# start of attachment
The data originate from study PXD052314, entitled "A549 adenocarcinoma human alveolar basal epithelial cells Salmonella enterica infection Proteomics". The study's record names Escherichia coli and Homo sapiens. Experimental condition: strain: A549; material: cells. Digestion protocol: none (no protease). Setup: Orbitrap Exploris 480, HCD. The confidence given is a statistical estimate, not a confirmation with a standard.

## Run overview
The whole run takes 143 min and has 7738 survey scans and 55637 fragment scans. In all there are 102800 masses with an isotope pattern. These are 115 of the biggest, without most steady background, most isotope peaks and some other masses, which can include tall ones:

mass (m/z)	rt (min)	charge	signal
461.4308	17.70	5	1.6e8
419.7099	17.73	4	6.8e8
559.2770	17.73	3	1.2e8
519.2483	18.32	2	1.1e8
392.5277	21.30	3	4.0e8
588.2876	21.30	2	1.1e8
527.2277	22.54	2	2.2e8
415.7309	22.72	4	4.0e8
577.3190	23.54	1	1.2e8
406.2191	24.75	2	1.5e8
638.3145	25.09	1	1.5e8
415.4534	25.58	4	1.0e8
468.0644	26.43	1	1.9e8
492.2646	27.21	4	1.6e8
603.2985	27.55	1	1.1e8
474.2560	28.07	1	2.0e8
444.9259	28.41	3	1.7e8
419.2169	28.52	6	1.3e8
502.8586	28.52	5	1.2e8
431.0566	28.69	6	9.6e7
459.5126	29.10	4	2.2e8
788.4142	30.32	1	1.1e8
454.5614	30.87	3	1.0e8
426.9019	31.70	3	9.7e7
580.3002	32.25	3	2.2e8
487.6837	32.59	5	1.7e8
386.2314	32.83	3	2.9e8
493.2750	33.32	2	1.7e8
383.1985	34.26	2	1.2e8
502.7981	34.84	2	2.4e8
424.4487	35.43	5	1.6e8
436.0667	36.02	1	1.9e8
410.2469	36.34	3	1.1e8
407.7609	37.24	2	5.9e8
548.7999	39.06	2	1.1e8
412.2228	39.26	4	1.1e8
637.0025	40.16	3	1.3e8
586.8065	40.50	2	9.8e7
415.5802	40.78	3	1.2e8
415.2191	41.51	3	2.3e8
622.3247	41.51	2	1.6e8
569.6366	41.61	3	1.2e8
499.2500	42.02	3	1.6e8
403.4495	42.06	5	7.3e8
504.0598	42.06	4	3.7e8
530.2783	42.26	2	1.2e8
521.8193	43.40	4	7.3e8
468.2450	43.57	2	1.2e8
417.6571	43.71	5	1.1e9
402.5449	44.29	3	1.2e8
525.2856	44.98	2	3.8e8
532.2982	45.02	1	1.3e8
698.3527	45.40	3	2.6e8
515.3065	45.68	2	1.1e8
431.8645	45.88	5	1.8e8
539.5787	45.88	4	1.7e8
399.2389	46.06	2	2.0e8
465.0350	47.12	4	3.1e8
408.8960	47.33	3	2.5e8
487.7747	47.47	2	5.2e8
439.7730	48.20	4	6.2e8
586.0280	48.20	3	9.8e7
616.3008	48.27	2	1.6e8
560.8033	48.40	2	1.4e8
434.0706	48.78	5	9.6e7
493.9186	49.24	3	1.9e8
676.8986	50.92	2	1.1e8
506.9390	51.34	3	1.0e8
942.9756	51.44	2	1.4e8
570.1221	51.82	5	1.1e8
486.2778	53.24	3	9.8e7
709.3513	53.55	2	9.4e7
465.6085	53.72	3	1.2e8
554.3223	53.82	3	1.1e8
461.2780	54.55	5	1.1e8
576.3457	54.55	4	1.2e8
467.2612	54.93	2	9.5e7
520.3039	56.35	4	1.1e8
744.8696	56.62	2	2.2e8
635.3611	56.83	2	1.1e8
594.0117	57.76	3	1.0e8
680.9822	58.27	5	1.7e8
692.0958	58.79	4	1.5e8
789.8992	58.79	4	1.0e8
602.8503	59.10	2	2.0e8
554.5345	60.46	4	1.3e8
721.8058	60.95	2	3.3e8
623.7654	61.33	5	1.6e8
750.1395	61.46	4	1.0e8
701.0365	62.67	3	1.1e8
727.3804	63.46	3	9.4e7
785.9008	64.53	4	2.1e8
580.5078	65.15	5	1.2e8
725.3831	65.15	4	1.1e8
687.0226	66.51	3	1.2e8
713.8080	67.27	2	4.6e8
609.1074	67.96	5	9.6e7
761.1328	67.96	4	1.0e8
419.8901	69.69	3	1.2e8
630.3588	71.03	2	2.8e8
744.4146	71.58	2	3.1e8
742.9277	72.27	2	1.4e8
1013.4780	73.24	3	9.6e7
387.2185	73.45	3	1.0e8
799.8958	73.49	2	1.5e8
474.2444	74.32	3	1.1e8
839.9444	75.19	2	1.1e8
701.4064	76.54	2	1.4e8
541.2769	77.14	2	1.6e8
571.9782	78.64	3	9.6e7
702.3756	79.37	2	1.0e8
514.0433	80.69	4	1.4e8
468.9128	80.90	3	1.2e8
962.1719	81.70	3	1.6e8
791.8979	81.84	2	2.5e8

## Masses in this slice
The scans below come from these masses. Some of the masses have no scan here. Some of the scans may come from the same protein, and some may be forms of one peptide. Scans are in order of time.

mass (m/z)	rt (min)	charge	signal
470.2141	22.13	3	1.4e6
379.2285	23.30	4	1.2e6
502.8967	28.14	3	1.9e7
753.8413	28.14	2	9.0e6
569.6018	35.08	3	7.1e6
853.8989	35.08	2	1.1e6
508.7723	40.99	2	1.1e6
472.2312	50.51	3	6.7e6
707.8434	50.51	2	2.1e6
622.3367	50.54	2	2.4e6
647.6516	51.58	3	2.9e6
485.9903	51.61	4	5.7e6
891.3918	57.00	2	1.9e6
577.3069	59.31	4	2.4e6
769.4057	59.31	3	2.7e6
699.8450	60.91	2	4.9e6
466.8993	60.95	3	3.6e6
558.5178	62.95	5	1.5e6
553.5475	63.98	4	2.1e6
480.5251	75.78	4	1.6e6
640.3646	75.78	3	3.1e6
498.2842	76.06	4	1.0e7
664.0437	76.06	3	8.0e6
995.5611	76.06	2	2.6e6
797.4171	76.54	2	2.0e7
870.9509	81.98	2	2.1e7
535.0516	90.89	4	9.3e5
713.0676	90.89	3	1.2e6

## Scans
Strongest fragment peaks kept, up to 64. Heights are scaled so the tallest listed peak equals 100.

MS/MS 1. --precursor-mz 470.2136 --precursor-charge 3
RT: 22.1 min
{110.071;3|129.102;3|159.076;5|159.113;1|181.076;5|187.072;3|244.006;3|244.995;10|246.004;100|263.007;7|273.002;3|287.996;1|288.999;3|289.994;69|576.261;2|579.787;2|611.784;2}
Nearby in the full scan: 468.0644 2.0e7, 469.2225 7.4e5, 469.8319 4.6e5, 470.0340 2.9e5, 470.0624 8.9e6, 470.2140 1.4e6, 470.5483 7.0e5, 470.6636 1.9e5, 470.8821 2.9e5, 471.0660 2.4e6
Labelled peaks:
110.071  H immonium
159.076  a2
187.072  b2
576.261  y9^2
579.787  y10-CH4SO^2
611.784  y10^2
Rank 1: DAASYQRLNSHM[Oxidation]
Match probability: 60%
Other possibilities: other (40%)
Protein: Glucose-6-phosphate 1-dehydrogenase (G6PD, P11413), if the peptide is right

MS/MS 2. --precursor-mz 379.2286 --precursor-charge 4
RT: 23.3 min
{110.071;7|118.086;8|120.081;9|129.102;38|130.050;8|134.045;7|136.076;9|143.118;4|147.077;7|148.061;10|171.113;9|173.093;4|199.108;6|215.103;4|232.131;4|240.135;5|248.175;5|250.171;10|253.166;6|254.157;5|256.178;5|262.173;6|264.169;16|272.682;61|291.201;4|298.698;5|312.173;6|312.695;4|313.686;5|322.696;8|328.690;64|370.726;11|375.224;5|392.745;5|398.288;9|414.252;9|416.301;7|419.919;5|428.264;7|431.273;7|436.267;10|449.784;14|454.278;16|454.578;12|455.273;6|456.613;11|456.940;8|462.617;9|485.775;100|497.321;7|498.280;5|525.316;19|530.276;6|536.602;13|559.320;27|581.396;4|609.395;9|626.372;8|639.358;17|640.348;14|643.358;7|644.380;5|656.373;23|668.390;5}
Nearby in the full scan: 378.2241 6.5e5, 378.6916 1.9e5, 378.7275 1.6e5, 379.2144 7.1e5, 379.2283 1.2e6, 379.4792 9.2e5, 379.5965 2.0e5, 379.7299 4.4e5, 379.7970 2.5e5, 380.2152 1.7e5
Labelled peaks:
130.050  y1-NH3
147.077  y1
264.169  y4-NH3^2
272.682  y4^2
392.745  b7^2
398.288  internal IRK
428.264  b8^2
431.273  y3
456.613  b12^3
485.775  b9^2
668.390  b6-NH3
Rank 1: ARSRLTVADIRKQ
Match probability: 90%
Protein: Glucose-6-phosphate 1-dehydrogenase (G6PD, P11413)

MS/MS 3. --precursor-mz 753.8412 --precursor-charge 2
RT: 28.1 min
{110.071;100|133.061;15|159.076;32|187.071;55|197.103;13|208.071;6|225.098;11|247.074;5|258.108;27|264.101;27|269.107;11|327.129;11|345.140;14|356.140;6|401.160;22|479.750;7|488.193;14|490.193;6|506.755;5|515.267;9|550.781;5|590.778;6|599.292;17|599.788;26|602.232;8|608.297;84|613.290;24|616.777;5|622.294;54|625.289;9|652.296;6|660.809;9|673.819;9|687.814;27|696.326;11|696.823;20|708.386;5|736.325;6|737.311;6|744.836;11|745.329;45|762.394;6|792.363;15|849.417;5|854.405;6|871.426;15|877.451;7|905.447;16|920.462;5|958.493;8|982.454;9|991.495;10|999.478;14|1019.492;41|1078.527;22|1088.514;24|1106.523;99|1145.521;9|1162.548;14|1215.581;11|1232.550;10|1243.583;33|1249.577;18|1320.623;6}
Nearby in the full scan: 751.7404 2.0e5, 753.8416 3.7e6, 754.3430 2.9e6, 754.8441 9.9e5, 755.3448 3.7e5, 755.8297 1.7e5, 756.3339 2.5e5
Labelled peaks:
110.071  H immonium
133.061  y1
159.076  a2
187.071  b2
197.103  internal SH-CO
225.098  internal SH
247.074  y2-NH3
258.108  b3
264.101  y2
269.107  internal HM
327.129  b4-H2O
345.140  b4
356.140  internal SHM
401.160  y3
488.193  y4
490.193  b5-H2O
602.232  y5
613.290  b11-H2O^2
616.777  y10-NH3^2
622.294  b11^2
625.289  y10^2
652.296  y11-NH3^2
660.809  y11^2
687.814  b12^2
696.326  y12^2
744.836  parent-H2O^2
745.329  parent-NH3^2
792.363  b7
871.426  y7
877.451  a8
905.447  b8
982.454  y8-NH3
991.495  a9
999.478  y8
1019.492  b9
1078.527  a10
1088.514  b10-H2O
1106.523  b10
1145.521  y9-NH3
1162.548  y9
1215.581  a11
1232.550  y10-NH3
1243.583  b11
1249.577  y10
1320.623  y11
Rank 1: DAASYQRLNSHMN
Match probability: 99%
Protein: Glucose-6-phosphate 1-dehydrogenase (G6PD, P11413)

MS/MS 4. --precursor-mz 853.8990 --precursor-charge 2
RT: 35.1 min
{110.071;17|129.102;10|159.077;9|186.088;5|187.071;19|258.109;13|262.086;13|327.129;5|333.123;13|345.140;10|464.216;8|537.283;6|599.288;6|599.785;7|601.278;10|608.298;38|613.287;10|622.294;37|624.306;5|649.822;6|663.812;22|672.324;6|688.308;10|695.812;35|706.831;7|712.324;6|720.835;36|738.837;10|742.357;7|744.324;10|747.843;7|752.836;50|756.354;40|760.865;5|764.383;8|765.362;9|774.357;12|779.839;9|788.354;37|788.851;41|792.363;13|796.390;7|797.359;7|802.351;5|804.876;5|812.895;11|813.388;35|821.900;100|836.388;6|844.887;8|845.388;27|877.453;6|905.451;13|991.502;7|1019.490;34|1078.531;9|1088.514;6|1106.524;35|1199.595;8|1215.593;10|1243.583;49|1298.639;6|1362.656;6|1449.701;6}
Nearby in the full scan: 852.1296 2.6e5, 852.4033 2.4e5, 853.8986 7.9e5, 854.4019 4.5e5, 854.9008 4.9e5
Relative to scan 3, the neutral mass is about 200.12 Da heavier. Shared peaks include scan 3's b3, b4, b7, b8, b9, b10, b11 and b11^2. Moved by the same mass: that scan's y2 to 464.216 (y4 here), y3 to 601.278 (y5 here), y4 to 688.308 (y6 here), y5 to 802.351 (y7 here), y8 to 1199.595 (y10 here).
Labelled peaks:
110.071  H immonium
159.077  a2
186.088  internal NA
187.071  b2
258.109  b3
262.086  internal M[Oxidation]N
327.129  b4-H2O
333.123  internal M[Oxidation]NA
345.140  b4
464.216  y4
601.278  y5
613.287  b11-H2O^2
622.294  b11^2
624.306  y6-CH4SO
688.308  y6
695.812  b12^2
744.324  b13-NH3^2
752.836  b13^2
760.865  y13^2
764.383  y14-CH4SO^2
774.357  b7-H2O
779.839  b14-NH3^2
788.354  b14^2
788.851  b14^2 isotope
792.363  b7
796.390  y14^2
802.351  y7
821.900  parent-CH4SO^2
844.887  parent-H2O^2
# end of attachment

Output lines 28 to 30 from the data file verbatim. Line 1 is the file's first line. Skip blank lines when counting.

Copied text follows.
426.9019	31.70	3	9.7e7
580.3002	32.25	3	2.2e8
487.6837	32.59	5	1.7e8